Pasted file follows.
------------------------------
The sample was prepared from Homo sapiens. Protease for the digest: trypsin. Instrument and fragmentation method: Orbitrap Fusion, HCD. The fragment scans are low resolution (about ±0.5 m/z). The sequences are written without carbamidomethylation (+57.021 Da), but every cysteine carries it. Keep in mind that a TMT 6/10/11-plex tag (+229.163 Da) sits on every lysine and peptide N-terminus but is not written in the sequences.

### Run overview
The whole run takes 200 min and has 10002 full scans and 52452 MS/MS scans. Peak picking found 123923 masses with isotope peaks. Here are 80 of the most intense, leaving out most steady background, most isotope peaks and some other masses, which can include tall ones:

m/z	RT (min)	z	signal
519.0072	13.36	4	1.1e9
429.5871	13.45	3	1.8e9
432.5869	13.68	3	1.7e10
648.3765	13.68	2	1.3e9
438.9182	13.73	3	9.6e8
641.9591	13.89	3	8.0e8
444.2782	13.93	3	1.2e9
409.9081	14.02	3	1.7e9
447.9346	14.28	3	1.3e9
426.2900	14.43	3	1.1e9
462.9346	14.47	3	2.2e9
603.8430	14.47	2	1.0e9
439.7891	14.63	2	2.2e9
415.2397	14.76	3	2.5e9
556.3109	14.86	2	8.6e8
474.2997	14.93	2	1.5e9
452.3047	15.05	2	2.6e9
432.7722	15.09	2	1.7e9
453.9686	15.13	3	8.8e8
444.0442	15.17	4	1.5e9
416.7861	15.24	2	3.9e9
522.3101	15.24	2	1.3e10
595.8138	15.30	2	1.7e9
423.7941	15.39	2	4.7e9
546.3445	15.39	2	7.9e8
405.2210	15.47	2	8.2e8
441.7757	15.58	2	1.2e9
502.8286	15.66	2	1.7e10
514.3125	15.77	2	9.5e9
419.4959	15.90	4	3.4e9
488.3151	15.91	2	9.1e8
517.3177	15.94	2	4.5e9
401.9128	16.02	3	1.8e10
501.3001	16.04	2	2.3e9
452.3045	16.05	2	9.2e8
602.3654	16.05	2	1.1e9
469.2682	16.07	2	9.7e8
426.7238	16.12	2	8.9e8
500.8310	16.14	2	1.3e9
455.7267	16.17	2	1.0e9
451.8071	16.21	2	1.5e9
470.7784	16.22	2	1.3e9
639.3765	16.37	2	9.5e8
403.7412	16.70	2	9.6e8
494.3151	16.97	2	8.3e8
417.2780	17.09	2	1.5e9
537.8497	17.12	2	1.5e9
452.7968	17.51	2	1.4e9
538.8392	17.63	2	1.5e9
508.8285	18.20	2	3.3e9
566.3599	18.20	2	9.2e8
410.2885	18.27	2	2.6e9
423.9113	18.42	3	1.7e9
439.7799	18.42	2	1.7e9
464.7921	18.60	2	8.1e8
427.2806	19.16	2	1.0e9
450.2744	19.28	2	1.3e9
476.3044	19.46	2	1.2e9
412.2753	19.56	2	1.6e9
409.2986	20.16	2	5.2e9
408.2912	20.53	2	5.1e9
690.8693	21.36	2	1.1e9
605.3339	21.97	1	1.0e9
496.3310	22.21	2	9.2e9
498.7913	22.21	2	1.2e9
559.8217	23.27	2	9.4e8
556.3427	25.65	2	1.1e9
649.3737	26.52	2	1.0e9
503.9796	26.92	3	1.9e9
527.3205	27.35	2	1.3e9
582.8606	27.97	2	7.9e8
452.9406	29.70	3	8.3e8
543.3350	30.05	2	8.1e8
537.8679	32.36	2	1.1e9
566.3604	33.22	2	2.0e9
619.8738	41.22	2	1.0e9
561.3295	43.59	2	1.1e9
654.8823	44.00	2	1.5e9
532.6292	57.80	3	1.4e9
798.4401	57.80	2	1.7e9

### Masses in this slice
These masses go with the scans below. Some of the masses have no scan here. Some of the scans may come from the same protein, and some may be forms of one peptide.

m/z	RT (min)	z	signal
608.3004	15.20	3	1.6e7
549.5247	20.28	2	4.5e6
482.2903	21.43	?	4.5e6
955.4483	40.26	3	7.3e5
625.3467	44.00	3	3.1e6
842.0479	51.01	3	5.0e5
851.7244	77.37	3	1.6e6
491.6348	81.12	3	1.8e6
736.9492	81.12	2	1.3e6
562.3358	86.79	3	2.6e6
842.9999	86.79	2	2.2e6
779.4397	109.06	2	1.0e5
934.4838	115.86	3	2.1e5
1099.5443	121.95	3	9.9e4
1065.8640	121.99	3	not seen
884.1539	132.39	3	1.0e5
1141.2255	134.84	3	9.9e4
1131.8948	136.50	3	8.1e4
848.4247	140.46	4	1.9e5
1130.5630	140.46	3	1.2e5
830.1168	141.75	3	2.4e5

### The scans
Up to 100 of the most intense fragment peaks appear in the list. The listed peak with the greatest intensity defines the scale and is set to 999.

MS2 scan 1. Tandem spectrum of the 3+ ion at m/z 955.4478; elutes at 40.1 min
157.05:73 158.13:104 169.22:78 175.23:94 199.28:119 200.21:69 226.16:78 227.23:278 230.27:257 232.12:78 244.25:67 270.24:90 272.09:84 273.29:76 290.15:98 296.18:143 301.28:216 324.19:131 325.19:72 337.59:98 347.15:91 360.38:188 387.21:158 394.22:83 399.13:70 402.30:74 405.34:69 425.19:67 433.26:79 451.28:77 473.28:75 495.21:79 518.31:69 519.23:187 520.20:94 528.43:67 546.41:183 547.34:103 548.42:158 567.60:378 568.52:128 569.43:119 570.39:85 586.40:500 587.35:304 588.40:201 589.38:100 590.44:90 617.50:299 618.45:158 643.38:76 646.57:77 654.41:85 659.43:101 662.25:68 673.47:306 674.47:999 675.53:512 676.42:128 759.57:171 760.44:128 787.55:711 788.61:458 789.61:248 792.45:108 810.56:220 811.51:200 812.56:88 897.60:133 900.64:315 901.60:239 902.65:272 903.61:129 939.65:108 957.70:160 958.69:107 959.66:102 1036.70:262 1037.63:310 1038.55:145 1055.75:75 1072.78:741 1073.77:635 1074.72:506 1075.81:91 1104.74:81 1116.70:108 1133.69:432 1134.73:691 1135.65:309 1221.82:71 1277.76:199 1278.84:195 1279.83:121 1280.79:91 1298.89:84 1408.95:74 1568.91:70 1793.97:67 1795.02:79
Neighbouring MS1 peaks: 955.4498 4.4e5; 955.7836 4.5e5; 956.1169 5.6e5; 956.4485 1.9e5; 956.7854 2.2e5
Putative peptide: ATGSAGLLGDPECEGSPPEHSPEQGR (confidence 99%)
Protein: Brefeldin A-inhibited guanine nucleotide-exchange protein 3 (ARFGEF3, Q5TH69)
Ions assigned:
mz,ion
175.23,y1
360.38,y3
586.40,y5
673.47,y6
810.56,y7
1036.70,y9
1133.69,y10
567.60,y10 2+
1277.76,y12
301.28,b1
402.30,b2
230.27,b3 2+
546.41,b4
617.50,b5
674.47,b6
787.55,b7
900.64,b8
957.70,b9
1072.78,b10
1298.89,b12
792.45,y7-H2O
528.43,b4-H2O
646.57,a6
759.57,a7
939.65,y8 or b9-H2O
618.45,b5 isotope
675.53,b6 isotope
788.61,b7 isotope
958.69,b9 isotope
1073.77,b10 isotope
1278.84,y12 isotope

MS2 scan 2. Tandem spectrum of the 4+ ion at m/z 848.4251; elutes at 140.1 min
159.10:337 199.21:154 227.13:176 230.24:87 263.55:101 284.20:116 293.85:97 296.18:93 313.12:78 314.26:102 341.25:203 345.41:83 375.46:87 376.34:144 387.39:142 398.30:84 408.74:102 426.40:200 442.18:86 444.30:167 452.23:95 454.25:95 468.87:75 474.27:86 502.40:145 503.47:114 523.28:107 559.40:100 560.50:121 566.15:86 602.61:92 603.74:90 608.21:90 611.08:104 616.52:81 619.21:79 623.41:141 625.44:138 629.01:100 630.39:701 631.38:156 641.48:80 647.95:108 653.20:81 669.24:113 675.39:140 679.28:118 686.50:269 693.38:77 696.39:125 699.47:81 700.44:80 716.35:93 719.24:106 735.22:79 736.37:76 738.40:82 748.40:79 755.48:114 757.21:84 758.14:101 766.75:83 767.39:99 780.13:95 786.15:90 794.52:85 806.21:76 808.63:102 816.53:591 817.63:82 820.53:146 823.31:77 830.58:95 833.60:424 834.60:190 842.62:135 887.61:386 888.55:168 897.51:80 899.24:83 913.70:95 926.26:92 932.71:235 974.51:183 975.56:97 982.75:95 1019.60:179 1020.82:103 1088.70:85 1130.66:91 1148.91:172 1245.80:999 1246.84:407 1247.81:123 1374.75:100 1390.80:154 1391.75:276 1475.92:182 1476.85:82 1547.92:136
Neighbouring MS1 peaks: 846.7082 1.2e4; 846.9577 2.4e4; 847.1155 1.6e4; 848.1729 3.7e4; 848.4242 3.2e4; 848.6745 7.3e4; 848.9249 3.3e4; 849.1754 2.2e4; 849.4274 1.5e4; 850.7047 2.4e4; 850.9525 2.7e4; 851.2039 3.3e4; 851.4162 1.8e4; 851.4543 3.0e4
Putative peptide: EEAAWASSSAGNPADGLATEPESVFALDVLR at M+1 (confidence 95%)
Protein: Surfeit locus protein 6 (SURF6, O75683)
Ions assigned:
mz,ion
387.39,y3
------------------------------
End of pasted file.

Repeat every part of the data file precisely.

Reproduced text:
The sample was prepared from Homo sapiens. Protease for the digest: trypsin. Instrument and fragmentation method: Orbitrap Fusion, HCD. The fragment scans are low resolution (about ±0.5 m/z). The sequences are written without carbamidomethylation (+57.021 Da), but every cysteine carries it. Keep in mind that a TMT 6/10/11-plex tag (+229.163 Da) sits on every lysine and peptide N-terminus but is not written in the sequences.

### Run overview
The whole run takes 200 min and has 10002 full scans and 52452 MS/MS scans. Peak picking found 123923 masses with isotope peaks. Here are 80 of the most intense, leaving out most steady background, most isotope peaks and some other masses, which can include tall ones:

m/z	RT (min)	z	signal
519.0072	13.36	4	1.1e9
429.5871	13.45	3	1.8e9
432.5869	13.68	3	1.7e10
648.3765	13.68	2	1.3e9
438.9182	13.73	3	9.6e8
641.9591	13.89	3	8.0e8
444.2782	13.93	3	1.2e9
409.9081	14.02	3	1.7e9
447.9346	14.28	3	1.3e9
426.2900	14.43	3	1.1e9
462.9346	14.47	3	2.2e9
603.8430	14.47	2	1.0e9
439.7891	14.63	2	2.2e9
415.2397	14.76	3	2.5e9
556.3109	14.86	2	8.6e8
474.2997	14.93	2	1.5e9
452.3047	15.05	2	2.6e9
432.7722	15.09	2	1.7e9
453.9686	15.13	3	8.8e8
444.0442	15.17	4	1.5e9
416.7861	15.24	2	3.9e9
522.3101	15.24	2	1.3e10
595.8138	15.30	2	1.7e9
423.7941	15.39	2	4.7e9
546.3445	15.39	2	7.9e8
405.2210	15.47	2	8.2e8
441.7757	15.58	2	1.2e9
502.8286	15.66	2	1.7e10
514.3125	15.77	2	9.5e9
419.4959	15.90	4	3.4e9
488.3151	15.91	2	9.1e8
517.3177	15.94	2	4.5e9
401.9128	16.02	3	1.8e10
501.3001	16.04	2	2.3e9
452.3045	16.05	2	9.2e8
602.3654	16.05	2	1.1e9
469.2682	16.07	2	9.7e8
426.7238	16.12	2	8.9e8
500.8310	16.14	2	1.3e9
455.7267	16.17	2	1.0e9
451.8071	16.21	2	1.5e9
470.7784	16.22	2	1.3e9
639.3765	16.37	2	9.5e8
403.7412	16.70	2	9.6e8
494.3151	16.97	2	8.3e8
417.2780	17.09	2	1.5e9
537.8497	17.12	2	1.5e9
452.7968	17.51	2	1.4e9
538.8392	17.63	2	1.5e9
508.8285	18.20	2	3.3e9
566.3599	18.20	2	9.2e8
410.2885	18.27	2	2.6e9
423.9113	18.42	3	1.7e9
439.7799	18.42	2	1.7e9
464.7921	18.60	2	8.1e8
427.2806	19.16	2	1.0e9
450.2744	19.28	2	1.3e9
476.3044	19.46	2	1.2e9
412.2753	19.56	2	1.6e9
409.2986	20.16	2	5.2e9
408.2912	20.53	2	5.1e9
690.8693	21.36	2	1.1e9
605.3339	21.97	1	1.0e9
496.3310	22.21	2	9.2e9
498.7913	22.21	2	1.2e9
559.8217	23.27	2	9.4e8
556.3427	25.65	2	1.1e9
649.3737	26.52	2	1.0e9
503.9796	26.92	3	1.9e9
527.3205	27.35	2	1.3e9
582.8606	27.97	2	7.9e8
452.9406	29.70	3	8.3e8
543.3350	30.05	2	8.1e8
537.8679	32.36	2	1.1e9
566.3604	33.22	2	2.0e9
619.8738	41.22	2	1.0e9
561.3295	43.59	2	1.1e9
654.8823	44.00	2	1.5e9
532.6292	57.80	3	1.4e9
798.4401	57.80	2	1.7e9

### Masses in this slice
These masses go with the scans below. Some of the masses have no scan here. Some of the scans may come from the same protein, and some may be forms of one peptide.

m/z	RT (min)	z	signal
608.3004	15.20	3	1.6e7
549.5247	20.28	2	4.5e6
482.2903	21.43	?	4.5e6
955.4483	40.26	3	7.3e5
625.3467	44.00	3	3.1e6
842.0479	51.01	3	5.0e5
851.7244	77.37	3	1.6e6
491.6348	81.12	3	1.8e6
736.9492	81.12	2	1.3e6
562.3358	86.79	3	2.6e6
842.9999	86.79	2	2.2e6
779.4397	109.06	2	1.0e5
934.4838	115.86	3	2.1e5
1099.5443	121.95	3	9.9e4
1065.8640	121.99	3	not seen
884.1539	132.39	3	1.0e5
1141.2255	134.84	3	9.9e4
1131.8948	136.50	3	8.1e4
848.4247	140.46	4	1.9e5
1130.5630	140.46	3	1.2e5
830.1168	141.75	3	2.4e5

### The scans
Up to 100 of the most intense fragment peaks appear in the list. The listed peak with the greatest intensity defines the scale and is set to 999.

MS2 scan 1. Tandem spectrum of the 3+ ion at m/z 955.4478; elutes at 40.1 min
157.05:73 158.13:104 169.22:78 175.23:94 199.28:119 200.21:69 226.16:78 227.23:278 230.27:257 232.12:78 244.25:67 270.24:90 272.09:84 273.29:76 290.15:98 296.18:143 301.28:216 324.19:131 325.19:72 337.59:98 347.15:91 360.38:188 387.21:158 394.22:83 399.13:70 402.30:74 405.34:69 425.19:67 433.26:79 451.28:77 473.28:75 495.21:79 518.31:69 519.23:187 520.20:94 528.43:67 546.41:183 547.34:103 548.42:158 567.60:378 568.52:128 569.43:119 570.39:85 586.40:500 587.35:304 588.40:201 589.38:100 590.44:90 617.50:299 618.45:158 643.38:76 646.57:77 654.41:85 659.43:101 662.25:68 673.47:306 674.47:999 675.53:512 676.42:128 759.57:171 760.44:128 787.55:711 788.61:458 789.61:248 792.45:108 810.56:220 811.51:200 812.56:88 897.60:133 900.64:315 901.60:239 902.65:272 903.61:129 939.65:108 957.70:160 958.69:107 959.66:102 1036.70:262 1037.63:310 1038.55:145 1055.75:75 1072.78:741 1073.77:635 1074.72:506 1075.81:91 1104.74:81 1116.70:108 1133.69:432 1134.73:691 1135.65:309 1221.82:71 1277.76:199 1278.84:195 1279.83:121 1280.79:91 1298.89:84 1408.95:74 1568.91:70 1793.97:67 1795.02:79
Neighbouring MS1 peaks: 955.4498 4.4e5; 955.7836 4.5e5; 956.1169 5.6e5; 956.4485 1.9e5; 956.7854 2.2e5
Putative peptide: ATGSAGLLGDPECEGSPPEHSPEQGR (confidence 99%)
Protein: Brefeldin A-inhibited guanine nucleotide-exchange protein 3 (ARFGEF3, Q5TH69)
Ions assigned:
mz,ion
175.23,y1
360.38,y3
586.40,y5
673.47,y6
810.56,y7
1036.70,y9
1133.69,y10
567.60,y10 2+
1277.76,y12
301.28,b1
402.30,b2
230.27,b3 2+
546.41,b4
617.50,b5
674.47,b6
787.55,b7
900.64,b8
957.70,b9
1072.78,b10
1298.89,b12
792.45,y7-H2O
528.43,b4-H2O
646.57,a6
759.57,a7
939.65,y8 or b9-H2O
618.45,b5 isotope
675.53,b6 isotope
788.61,b7 isotope
958.69,b9 isotope
1073.77,b10 isotope
1278.84,y12 isotope

MS2 scan 2. Tandem spectrum of the 4+ ion at m/z 848.4251; elutes at 140.1 min
159.10:337 199.21:154 227.13:176 230.24:87 263.55:101 284.20:116 293.85:97 296.18:93 313.12:78 314.26:102 341.25:203 345.41:83 375.46:87 376.34:144 387.39:142 398.30:84 408.74:102 426.40:200 442.18:86 444.30:167 452.23:95 454.25:95 468.87:75 474.27:86 502.40:145 503.47:114 523.28:107 559.40:100 560.50:121 566.15:86 602.61:92 603.74:90 608.21:90 611.08:104 616.52:81 619.21:79 623.41:141 625.44:138 629.01:100 630.39:701 631.38:156 641.48:80 647.95:108 653.20:81 669.24:113 675.39:140 679.28:118 686.50:269 693.38:77 696.39:125 699.47:81 700.44:80 716.35:93 719.24:106 735.22:79 736.37:76 738.40:82 748.40:79 755.48:114 757.21:84 758.14:101 766.75:83 767.39:99 780.13:95 786.15:90 794.52:85 806.21:76 808.63:102 816.53:591 817.63:82 820.53:146 823.31:77 830.58:95 833.60:424 834.60:190 842.62:135 887.61:386 888.55:168 897.51:80 899.24:83 913.70:95 926.26:92 932.71:235 974.51:183 975.56:97 982.75:95 1019.60:179 1020.82:103 1088.70:85 1130.66:91 1148.91:172 1245.80:999 1246.84:407 1247.81:123 1374.75:100 1390.80:154 1391.75:276 1475.92:182 1476.85:82 1547.92:136
Neighbouring MS1 peaks: 846.7082 1.2e4; 846.9577 2.4e4; 847.1155 1.6e4; 848.1729 3.7e4; 848.4242 3.2e4; 848.6745 7.3e4; 848.9249 3.3e4; 849.1754 2.2e4; 849.4274 1.5e4; 850.7047 2.4e4; 850.9525 2.7e4; 851.2039 3.3e4; 851.4162 1.8e4; 851.4543 3.0e4
Putative peptide: EEAAWASSSAGNPADGLATEPESVFALDVLR at M+1 (confidence 95%)
Protein: Surfeit locus protein 6 (SURF6, O75683)
Ions assigned:
mz,ion
387.39,y3